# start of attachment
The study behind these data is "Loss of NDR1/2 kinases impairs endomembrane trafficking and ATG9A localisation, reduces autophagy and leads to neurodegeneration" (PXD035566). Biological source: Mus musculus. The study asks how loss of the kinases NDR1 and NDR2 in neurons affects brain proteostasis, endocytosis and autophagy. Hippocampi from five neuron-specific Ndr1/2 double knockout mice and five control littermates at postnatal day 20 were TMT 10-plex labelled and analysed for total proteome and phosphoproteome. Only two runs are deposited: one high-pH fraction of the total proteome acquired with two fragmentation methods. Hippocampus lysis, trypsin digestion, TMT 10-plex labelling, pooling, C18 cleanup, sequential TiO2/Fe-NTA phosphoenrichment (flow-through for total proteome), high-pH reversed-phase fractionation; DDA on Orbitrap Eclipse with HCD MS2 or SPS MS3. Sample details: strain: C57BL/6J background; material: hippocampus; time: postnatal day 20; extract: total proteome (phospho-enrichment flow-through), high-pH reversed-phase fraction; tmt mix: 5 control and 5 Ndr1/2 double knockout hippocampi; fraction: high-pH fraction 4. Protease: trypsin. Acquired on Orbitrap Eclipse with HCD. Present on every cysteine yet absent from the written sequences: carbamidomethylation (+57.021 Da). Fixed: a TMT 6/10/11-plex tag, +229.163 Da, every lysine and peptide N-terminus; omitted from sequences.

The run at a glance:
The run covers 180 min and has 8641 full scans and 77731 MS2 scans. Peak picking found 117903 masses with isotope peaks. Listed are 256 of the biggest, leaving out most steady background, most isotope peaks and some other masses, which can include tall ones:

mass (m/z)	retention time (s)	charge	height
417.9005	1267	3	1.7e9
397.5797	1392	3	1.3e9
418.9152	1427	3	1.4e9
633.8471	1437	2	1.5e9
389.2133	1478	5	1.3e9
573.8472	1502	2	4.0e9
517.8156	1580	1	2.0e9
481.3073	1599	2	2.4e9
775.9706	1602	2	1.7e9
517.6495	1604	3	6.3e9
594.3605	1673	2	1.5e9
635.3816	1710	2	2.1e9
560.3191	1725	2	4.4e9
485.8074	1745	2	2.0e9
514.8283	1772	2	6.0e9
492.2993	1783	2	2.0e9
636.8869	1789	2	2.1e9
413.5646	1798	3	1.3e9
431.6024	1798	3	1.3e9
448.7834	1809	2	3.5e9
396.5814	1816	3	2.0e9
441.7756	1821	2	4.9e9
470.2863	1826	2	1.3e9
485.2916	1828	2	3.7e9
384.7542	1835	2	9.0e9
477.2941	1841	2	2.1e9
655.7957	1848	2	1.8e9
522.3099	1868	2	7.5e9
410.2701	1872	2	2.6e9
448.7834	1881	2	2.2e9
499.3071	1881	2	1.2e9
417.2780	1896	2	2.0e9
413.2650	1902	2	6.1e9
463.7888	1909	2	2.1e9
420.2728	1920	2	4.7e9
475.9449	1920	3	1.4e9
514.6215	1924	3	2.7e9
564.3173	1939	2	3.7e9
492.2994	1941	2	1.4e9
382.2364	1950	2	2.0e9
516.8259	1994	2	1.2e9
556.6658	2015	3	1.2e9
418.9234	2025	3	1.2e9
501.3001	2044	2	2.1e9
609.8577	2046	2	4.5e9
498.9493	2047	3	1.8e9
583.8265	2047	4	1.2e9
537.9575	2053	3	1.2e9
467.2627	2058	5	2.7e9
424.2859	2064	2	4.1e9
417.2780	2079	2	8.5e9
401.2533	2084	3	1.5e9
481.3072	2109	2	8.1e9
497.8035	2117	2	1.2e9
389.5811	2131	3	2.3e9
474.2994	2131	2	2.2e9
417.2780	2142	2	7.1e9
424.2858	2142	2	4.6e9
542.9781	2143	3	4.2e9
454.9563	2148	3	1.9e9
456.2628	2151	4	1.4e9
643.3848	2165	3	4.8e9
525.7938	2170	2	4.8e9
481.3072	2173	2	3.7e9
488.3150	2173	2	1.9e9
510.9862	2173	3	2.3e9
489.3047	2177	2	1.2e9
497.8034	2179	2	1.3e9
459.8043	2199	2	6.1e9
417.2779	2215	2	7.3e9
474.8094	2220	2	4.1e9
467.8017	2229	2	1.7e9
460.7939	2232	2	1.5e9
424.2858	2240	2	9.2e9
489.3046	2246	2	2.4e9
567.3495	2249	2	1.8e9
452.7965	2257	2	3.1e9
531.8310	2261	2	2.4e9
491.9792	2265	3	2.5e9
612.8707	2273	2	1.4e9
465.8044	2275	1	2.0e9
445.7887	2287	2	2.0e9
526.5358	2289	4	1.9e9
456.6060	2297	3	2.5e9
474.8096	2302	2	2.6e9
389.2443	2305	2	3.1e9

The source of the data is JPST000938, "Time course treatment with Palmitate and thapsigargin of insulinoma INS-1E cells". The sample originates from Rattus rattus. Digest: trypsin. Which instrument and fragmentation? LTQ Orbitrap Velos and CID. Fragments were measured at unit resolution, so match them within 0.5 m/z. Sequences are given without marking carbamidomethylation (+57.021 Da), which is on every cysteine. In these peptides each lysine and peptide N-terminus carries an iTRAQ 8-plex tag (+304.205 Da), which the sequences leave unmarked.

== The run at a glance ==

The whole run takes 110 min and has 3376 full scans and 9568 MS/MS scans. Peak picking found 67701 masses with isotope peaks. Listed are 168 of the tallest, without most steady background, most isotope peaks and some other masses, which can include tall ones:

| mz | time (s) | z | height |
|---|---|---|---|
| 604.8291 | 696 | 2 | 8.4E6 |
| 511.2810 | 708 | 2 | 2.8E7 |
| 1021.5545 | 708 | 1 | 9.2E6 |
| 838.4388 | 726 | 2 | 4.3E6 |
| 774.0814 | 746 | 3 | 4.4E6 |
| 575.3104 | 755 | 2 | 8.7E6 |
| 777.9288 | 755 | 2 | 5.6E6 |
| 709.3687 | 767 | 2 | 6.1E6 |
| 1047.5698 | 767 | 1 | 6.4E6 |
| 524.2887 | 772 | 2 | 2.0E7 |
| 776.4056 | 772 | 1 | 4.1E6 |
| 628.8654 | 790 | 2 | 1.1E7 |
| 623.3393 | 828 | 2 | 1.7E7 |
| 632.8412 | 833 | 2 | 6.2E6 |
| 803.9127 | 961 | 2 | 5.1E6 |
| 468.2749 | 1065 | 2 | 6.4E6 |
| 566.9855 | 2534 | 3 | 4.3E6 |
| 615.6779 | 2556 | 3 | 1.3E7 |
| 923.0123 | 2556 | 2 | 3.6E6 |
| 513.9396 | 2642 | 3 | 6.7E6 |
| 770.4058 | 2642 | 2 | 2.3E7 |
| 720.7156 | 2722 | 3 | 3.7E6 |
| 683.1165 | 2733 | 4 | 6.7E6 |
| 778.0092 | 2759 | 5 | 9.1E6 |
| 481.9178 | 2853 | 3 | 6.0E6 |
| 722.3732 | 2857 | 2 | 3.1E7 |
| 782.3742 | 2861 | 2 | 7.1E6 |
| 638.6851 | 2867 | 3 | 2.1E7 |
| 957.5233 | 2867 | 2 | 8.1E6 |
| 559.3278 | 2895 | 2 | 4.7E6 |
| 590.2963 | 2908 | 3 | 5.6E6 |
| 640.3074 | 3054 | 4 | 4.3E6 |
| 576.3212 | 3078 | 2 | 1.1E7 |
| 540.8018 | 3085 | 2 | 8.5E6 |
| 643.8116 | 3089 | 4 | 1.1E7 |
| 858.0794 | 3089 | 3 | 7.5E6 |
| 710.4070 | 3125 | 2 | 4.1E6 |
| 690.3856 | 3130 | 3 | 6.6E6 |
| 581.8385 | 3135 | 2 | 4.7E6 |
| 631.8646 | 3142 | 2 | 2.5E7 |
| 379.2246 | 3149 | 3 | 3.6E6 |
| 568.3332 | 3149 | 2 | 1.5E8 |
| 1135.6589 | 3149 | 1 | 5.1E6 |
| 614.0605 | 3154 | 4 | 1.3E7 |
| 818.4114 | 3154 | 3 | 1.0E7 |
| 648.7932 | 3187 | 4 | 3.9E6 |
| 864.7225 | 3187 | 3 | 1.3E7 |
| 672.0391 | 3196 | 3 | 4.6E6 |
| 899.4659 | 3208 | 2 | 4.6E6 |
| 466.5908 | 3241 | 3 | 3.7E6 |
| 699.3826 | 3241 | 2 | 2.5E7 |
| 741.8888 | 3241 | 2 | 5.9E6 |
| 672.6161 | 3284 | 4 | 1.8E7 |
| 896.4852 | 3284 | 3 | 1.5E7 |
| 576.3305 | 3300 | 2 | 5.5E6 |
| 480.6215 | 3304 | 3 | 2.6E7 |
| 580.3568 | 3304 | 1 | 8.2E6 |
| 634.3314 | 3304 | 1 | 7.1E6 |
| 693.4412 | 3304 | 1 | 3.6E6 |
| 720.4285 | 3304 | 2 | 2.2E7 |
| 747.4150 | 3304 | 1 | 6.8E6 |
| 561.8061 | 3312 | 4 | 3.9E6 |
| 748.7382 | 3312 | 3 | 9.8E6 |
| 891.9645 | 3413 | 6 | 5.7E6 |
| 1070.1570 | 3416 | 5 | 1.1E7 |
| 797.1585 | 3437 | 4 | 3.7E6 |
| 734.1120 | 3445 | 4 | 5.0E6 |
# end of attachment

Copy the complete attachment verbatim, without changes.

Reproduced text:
The study behind these data is "Loss of NDR1/2 kinases impairs endomembrane trafficking and ATG9A localisation, reduces autophagy and leads to neurodegeneration" (PXD035566). Biological source: Mus musculus. The study asks how loss of the kinases NDR1 and NDR2 in neurons affects brain proteostasis, endocytosis and autophagy. Hippocampi from five neuron-specific Ndr1/2 double knockout mice and five control littermates at postnatal day 20 were TMT 10-plex labelled and analysed for total proteome and phosphoproteome. Only two runs are deposited: one high-pH fraction of the total proteome acquired with two fragmentation methods. Hippocampus lysis, trypsin digestion, TMT 10-plex labelling, pooling, C18 cleanup, sequential TiO2/Fe-NTA phosphoenrichment (flow-through for total proteome), high-pH reversed-phase fractionation; DDA on Orbitrap Eclipse with HCD MS2 or SPS MS3. Sample details: strain: C57BL/6J background; material: hippocampus; time: postnatal day 20; extract: total proteome (phospho-enrichment flow-through), high-pH reversed-phase fraction; tmt mix: 5 control and 5 Ndr1/2 double knockout hippocampi; fraction: high-pH fraction 4. Protease: trypsin. Acquired on Orbitrap Eclipse with HCD. Present on every cysteine yet absent from the written sequences: carbamidomethylation (+57.021 Da). Fixed: a TMT 6/10/11-plex tag, +229.163 Da, every lysine and peptide N-terminus; omitted from sequences.

The run at a glance:
The run covers 180 min and has 8641 full scans and 77731 MS2 scans. Peak picking found 117903 masses with isotope peaks. Listed are 256 of the biggest, leaving out most steady background, most isotope peaks and some other masses, which can include tall ones:

mass (m/z)	retention time (s)	charge	height
417.9005	1267	3	1.7e9
397.5797	1392	3	1.3e9
418.9152	1427	3	1.4e9
633.8471	1437	2	1.5e9
389.2133	1478	5	1.3e9
573.8472	1502	2	4.0e9
517.8156	1580	1	2.0e9
481.3073	1599	2	2.4e9
775.9706	1602	2	1.7e9
517.6495	1604	3	6.3e9
594.3605	1673	2	1.5e9
635.3816	1710	2	2.1e9
560.3191	1725	2	4.4e9
485.8074	1745	2	2.0e9
514.8283	1772	2	6.0e9
492.2993	1783	2	2.0e9
636.8869	1789	2	2.1e9
413.5646	1798	3	1.3e9
431.6024	1798	3	1.3e9
448.7834	1809	2	3.5e9
396.5814	1816	3	2.0e9
441.7756	1821	2	4.9e9
470.2863	1826	2	1.3e9
485.2916	1828	2	3.7e9
384.7542	1835	2	9.0e9
477.2941	1841	2	2.1e9
655.7957	1848	2	1.8e9
522.3099	1868	2	7.5e9
410.2701	1872	2	2.6e9
448.7834	1881	2	2.2e9
499.3071	1881	2	1.2e9
417.2780	1896	2	2.0e9
413.2650	1902	2	6.1e9
463.7888	1909	2	2.1e9
420.2728	1920	2	4.7e9
475.9449	1920	3	1.4e9
514.6215	1924	3	2.7e9
564.3173	1939	2	3.7e9
492.2994	1941	2	1.4e9
382.2364	1950	2	2.0e9
516.8259	1994	2	1.2e9
556.6658	2015	3	1.2e9
418.9234	2025	3	1.2e9
501.3001	2044	2	2.1e9
609.8577	2046	2	4.5e9
498.9493	2047	3	1.8e9
583.8265	2047	4	1.2e9
537.9575	2053	3	1.2e9
467.2627	2058	5	2.7e9
424.2859	2064	2	4.1e9
417.2780	2079	2	8.5e9
401.2533	2084	3	1.5e9
481.3072	2109	2	8.1e9
497.8035	2117	2	1.2e9
389.5811	2131	3	2.3e9
474.2994	2131	2	2.2e9
417.2780	2142	2	7.1e9
424.2858	2142	2	4.6e9
542.9781	2143	3	4.2e9
454.9563	2148	3	1.9e9
456.2628	2151	4	1.4e9
643.3848	2165	3	4.8e9
525.7938	2170	2	4.8e9
481.3072	2173	2	3.7e9
488.3150	2173	2	1.9e9
510.9862	2173	3	2.3e9
489.3047	2177	2	1.2e9
497.8034	2179	2	1.3e9
459.8043	2199	2	6.1e9
417.2779	2215	2	7.3e9
474.8094	2220	2	4.1e9
467.8017	2229	2	1.7e9
460.7939	2232	2	1.5e9
424.2858	2240	2	9.2e9
489.3046	2246	2	2.4e9
567.3495	2249	2	1.8e9
452.7965	2257	2	3.1e9
531.8310	2261	2	2.4e9
491.9792	2265	3	2.5e9
612.8707	2273	2	1.4e9
465.8044	2275	1	2.0e9
445.7887	2287	2	2.0e9
526.5358	2289	4	1.9e9
456.6060	2297	3	2.5e9
474.8096	2302	2	2.6e9
389.2443	2305	2	3.1e9

The source of the data is JPST000938, "Time course treatment with Palmitate and thapsigargin of insulinoma INS-1E cells". The sample originates from Rattus rattus. Digest: trypsin. Which instrument and fragmentation? LTQ Orbitrap Velos and CID. Fragments were measured at unit resolution, so match them within 0.5 m/z. Sequences are given without marking carbamidomethylation (+57.021 Da), which is on every cysteine. In these peptides each lysine and peptide N-terminus carries an iTRAQ 8-plex tag (+304.205 Da), which the sequences leave unmarked.

== The run at a glance ==

The whole run takes 110 min and has 3376 full scans and 9568 MS/MS scans. Peak picking found 67701 masses with isotope peaks. Listed are 168 of the tallest, without most steady background, most isotope peaks and some other masses, which can include tall ones:

| mz | time (s) | z | height |
|---|---|---|---|
| 604.8291 | 696 | 2 | 8.4E6 |
| 511.2810 | 708 | 2 | 2.8E7 |
| 1021.5545 | 708 | 1 | 9.2E6 |
| 838.4388 | 726 | 2 | 4.3E6 |
| 774.0814 | 746 | 3 | 4.4E6 |
| 575.3104 | 755 | 2 | 8.7E6 |
| 777.9288 | 755 | 2 | 5.6E6 |
| 709.3687 | 767 | 2 | 6.1E6 |
| 1047.5698 | 767 | 1 | 6.4E6 |
| 524.2887 | 772 | 2 | 2.0E7 |
| 776.4056 | 772 | 1 | 4.1E6 |
| 628.8654 | 790 | 2 | 1.1E7 |
| 623.3393 | 828 | 2 | 1.7E7 |
| 632.8412 | 833 | 2 | 6.2E6 |
| 803.9127 | 961 | 2 | 5.1E6 |
| 468.2749 | 1065 | 2 | 6.4E6 |
| 566.9855 | 2534 | 3 | 4.3E6 |
| 615.6779 | 2556 | 3 | 1.3E7 |
| 923.0123 | 2556 | 2 | 3.6E6 |
| 513.9396 | 2642 | 3 | 6.7E6 |
| 770.4058 | 2642 | 2 | 2.3E7 |
| 720.7156 | 2722 | 3 | 3.7E6 |
| 683.1165 | 2733 | 4 | 6.7E6 |
| 778.0092 | 2759 | 5 | 9.1E6 |
| 481.9178 | 2853 | 3 | 6.0E6 |
| 722.3732 | 2857 | 2 | 3.1E7 |
| 782.3742 | 2861 | 2 | 7.1E6 |
| 638.6851 | 2867 | 3 | 2.1E7 |
| 957.5233 | 2867 | 2 | 8.1E6 |
| 559.3278 | 2895 | 2 | 4.7E6 |
| 590.2963 | 2908 | 3 | 5.6E6 |
| 640.3074 | 3054 | 4 | 4.3E6 |
| 576.3212 | 3078 | 2 | 1.1E7 |
| 540.8018 | 3085 | 2 | 8.5E6 |
| 643.8116 | 3089 | 4 | 1.1E7 |
| 858.0794 | 3089 | 3 | 7.5E6 |
| 710.4070 | 3125 | 2 | 4.1E6 |
| 690.3856 | 3130 | 3 | 6.6E6 |
| 581.8385 | 3135 | 2 | 4.7E6 |
| 631.8646 | 3142 | 2 | 2.5E7 |
| 379.2246 | 3149 | 3 | 3.6E6 |
| 568.3332 | 3149 | 2 | 1.5E8 |
| 1135.6589 | 3149 | 1 | 5.1E6 |
| 614.0605 | 3154 | 4 | 1.3E7 |
| 818.4114 | 3154 | 3 | 1.0E7 |
| 648.7932 | 3187 | 4 | 3.9E6 |
| 864.7225 | 3187 | 3 | 1.3E7 |
| 672.0391 | 3196 | 3 | 4.6E6 |
| 899.4659 | 3208 | 2 | 4.6E6 |
| 466.5908 | 3241 | 3 | 3.7E6 |
| 699.3826 | 3241 | 2 | 2.5E7 |
| 741.8888 | 3241 | 2 | 5.9E6 |
| 672.6161 | 3284 | 4 | 1.8E7 |
| 896.4852 | 3284 | 3 | 1.5E7 |
| 576.3305 | 3300 | 2 | 5.5E6 |
| 480.6215 | 3304 | 3 | 2.6E7 |
| 580.3568 | 3304 | 1 | 8.2E6 |
| 634.3314 | 3304 | 1 | 7.1E6 |
| 693.4412 | 3304 | 1 | 3.6E6 |
| 720.4285 | 3304 | 2 | 2.2E7 |
| 747.4150 | 3304 | 1 | 6.8E6 |
| 561.8061 | 3312 | 4 | 3.9E6 |
| 748.7382 | 3312 | 3 | 9.8E6 |
| 891.9645 | 3413 | 6 | 5.7E6 |
| 1070.1570 | 3416 | 5 | 1.1E7 |
| 797.1585 | 3437 | 4 | 3.7E6 |
| 734.1120 | 3445 | 4 | 5.0E6 |